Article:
The more you hate Game Of The Year lists, the stronger they become


Old man 2015 is stumbling to a close, and you can almost taste the broken New Year's Resolutions already. But the end of a year doesn't just mean Christmas, frantic shopping and miserable weather - it's also Game Of The Year time, the most magical time of all, when everyone gathers around a keyboard to share in the hatred and vitriolic responses to a bunch of people talking about things they like. It's wonderful.

But I'm not here to ramble on about why getting angry at lists is stupid - I've already done that. So I'll ramble instead about why lists are great instead.

An entire website has been founded on the list feature, and it's hardly surprising that people still visit Buzzfeed like it's some kind of daily pilgrimage to find out Which Harry Potter Character's Bum Is Most Like Yours and Are You A Horse?

We like quizzes and lists. They organise everything into a neat, easily digested little packet of word-nuggets. We like making them, too, because, yes, it's sometimes less work as it means you don't have to stitch all the little disparate paragraphs together, and it's also pretty fun to rank things you like.


When it comes to making Game Of The Year lists, though, the fun and novelty soon turn to angst and aggression. Imagine, if you will, 15 prestigious and smart people (because all games journalists are, obviously - that's why we were all chosen at birth by the Great God of Games Criticism) in a room, each with their own biases and prejudices.

Some people grew up clutching the N64 controller and falling in love with Super Mario games; others grew up on Lara and her pointy chesticles. Some love Sonic, while others think he's a smug, prickly arse who should have been run over a long time ago.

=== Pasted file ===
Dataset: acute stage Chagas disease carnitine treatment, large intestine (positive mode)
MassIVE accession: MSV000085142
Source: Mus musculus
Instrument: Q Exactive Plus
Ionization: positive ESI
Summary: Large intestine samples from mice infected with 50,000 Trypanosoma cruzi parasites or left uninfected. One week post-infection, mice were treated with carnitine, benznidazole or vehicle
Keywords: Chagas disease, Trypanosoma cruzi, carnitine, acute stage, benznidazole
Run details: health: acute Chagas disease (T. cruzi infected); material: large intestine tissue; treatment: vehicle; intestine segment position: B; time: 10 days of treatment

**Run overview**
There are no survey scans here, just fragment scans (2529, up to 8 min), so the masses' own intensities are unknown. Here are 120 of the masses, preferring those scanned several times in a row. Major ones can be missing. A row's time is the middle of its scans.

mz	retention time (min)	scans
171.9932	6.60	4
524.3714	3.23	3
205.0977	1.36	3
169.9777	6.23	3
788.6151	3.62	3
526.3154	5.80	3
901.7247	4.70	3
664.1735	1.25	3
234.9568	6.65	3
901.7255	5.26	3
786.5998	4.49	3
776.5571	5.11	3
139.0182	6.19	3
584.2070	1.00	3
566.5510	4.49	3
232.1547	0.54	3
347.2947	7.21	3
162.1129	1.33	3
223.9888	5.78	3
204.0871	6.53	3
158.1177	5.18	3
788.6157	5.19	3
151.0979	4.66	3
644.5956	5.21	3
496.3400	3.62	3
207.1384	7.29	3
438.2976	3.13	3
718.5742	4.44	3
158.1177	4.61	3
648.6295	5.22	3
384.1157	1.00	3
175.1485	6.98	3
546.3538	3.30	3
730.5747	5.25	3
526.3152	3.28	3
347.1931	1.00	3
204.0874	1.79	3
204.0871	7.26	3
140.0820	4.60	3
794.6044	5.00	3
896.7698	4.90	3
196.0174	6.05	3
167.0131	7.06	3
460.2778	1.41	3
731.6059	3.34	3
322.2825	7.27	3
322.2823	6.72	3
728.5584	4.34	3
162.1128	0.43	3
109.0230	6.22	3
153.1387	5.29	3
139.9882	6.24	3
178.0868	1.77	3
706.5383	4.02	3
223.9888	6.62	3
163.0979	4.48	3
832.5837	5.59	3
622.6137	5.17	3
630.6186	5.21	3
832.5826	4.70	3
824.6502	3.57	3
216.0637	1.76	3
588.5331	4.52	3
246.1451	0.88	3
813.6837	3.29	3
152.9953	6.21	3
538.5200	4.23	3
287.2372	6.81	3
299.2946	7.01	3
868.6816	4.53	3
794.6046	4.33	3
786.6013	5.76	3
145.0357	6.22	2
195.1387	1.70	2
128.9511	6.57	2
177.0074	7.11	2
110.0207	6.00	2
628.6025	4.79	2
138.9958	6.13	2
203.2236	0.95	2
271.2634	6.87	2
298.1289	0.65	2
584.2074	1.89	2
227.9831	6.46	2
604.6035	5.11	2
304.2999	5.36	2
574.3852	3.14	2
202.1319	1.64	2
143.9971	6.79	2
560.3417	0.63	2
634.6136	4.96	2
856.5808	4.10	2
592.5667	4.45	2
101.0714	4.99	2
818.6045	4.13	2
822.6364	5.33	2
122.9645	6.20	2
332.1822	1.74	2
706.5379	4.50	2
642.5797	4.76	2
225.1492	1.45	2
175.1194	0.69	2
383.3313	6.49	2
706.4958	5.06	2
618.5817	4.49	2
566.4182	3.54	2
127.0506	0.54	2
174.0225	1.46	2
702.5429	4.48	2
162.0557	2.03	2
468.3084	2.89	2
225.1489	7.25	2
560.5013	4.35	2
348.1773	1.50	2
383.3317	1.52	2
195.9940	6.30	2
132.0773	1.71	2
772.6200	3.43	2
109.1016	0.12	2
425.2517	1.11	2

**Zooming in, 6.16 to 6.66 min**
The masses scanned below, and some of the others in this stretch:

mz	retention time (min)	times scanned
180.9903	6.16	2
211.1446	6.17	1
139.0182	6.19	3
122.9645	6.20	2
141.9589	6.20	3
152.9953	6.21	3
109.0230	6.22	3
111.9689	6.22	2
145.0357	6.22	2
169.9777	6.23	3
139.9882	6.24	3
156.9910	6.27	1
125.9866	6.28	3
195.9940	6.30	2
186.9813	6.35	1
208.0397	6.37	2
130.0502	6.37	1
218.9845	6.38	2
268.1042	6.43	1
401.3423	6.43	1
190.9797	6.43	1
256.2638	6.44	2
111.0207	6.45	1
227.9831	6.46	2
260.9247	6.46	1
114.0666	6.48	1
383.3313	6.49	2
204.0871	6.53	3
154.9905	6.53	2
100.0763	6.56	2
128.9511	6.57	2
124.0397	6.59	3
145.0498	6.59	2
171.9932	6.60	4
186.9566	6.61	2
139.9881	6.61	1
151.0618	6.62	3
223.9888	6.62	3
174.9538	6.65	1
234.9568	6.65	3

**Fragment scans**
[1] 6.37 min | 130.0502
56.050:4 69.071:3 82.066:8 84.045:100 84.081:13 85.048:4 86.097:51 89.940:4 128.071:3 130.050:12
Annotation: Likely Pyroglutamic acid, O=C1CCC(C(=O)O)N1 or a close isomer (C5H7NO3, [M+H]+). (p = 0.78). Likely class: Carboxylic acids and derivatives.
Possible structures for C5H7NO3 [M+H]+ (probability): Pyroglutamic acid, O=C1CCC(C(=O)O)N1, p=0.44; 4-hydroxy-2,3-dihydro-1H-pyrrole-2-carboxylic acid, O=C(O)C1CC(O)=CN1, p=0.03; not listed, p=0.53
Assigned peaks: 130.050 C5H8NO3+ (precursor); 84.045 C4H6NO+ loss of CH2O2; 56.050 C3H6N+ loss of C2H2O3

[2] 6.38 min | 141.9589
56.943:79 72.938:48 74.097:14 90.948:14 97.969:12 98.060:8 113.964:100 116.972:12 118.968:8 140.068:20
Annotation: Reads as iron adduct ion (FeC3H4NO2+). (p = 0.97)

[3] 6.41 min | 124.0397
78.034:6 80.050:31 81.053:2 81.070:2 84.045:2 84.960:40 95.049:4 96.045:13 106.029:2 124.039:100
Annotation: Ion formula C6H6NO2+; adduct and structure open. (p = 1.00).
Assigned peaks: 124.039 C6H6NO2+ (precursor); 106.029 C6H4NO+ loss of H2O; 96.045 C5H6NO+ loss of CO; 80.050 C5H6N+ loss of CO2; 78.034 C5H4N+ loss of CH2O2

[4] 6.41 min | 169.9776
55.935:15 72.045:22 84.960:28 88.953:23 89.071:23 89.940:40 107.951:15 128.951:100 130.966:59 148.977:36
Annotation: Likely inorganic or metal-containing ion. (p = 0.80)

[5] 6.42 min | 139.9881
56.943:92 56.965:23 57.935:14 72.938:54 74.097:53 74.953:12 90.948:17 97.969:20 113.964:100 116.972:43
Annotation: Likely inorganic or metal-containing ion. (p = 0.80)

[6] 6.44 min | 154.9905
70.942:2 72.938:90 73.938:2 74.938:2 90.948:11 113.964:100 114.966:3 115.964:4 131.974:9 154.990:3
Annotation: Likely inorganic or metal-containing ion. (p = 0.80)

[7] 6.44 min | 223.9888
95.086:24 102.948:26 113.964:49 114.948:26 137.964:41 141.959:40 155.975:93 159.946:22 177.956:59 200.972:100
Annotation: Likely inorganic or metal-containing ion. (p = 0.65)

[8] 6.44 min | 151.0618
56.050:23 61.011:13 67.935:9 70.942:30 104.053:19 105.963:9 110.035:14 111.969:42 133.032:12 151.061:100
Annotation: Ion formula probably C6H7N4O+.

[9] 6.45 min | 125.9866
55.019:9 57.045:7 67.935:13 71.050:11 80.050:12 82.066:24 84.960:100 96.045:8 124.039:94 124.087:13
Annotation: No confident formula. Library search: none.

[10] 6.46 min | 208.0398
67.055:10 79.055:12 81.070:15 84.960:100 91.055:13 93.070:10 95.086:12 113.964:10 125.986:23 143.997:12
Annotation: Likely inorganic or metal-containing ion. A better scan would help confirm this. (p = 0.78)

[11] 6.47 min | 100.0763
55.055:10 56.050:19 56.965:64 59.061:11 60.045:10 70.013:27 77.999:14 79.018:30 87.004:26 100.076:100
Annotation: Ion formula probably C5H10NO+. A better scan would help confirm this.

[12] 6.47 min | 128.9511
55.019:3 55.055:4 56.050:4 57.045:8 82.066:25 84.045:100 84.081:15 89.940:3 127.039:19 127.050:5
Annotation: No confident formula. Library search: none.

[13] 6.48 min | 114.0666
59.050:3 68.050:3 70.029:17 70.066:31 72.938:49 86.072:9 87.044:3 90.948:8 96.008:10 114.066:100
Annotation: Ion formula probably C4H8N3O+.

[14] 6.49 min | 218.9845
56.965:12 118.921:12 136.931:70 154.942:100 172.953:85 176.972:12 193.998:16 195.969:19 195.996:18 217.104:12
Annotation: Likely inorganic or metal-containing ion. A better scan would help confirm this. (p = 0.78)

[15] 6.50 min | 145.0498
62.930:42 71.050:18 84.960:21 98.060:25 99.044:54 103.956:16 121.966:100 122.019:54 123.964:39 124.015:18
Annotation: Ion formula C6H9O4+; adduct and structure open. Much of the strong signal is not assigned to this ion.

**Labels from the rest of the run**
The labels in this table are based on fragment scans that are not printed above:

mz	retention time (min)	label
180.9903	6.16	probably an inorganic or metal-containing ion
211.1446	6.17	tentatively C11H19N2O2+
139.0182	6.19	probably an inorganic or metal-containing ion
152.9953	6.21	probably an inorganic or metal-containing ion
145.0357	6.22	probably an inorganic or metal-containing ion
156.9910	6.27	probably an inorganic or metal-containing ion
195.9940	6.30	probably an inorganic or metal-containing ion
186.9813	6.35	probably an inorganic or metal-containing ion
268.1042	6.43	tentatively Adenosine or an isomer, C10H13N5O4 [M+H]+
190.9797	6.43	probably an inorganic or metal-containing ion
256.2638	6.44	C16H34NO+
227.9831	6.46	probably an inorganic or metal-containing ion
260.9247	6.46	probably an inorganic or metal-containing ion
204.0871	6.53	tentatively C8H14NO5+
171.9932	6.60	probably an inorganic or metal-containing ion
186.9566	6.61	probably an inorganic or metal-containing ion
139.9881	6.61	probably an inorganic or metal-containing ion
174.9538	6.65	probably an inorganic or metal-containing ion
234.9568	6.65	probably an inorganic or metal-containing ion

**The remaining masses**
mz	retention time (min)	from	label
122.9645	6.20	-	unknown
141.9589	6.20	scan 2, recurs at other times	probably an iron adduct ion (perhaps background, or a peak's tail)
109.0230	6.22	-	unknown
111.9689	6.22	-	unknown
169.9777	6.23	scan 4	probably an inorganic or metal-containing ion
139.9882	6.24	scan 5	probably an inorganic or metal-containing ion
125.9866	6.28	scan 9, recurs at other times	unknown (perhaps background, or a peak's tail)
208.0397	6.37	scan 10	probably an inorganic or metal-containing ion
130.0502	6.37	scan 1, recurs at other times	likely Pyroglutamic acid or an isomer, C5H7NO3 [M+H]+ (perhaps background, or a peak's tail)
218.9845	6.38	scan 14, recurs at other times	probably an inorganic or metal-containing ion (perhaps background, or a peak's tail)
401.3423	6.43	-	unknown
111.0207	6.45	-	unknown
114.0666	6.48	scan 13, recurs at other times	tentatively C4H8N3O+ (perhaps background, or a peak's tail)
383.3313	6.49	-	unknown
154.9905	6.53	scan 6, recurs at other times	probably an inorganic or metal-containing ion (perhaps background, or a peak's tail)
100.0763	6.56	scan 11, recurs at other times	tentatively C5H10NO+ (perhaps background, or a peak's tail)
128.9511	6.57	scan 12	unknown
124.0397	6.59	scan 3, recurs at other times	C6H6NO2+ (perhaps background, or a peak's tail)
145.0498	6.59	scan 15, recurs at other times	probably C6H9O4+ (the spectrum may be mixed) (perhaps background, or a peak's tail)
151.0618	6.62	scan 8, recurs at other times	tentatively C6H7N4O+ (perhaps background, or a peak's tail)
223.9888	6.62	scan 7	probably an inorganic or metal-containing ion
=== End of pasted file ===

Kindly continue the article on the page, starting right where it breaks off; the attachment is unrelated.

And so these biases and prejudices carry over into talking about games. We are humans and (though we are nearly perfect because of the aforementioned grace of the Great God of Games Criticism) we like to defend things we like and get angry that other people like the wrong things. Every GOTY list you see has been painstakingly constructed over the course of several beer-filled hours, often at the cost of friendships, tranquility and sanity.


But why bother? If everyone's just going to tear the list to shreds in the comments, what's the point?

It's like I said before: everyone loves lists. Not only do we get a little tingle of endorphins when everything slots nicely into place in a final top 20, like a jigsaw made of emotions and opinions, we also get a lot of traffic from all the people who want to yell at us that a list made by many different people differs from their list, made by one person.

It is very unlikely that a GOTY list represents the actual list of any one person who helped make it.

Is that clickbait? Probably. But the whole concept of clickbait is silly. Of course websites want clicks, you numpty. And we're not going to tell you our top 20 in the title, because then you won't click. And then we don't get paid, and then we have to leave our jobs to work somewhere else, and let me tell you, a PPI call centre frowns on you making a Top 20 Worst Phone Calls Of The Year List.


Let us have our indulgent list features. Let us tell you which games we liked best. If you like, you can ignore the numbers. It doesn't matter, after all. Just like Buzzfeed can't actually decide your romantic future or political leaning, no GOTY list can change how you feel about anything.

We're not even saying the Witcher 3, or Fallout 4, or MGS V, or any of the other contenders are The Best Game, full stop. We just like them, and we like lists. And that is:

1. Good

2. Completely fine

3. Horse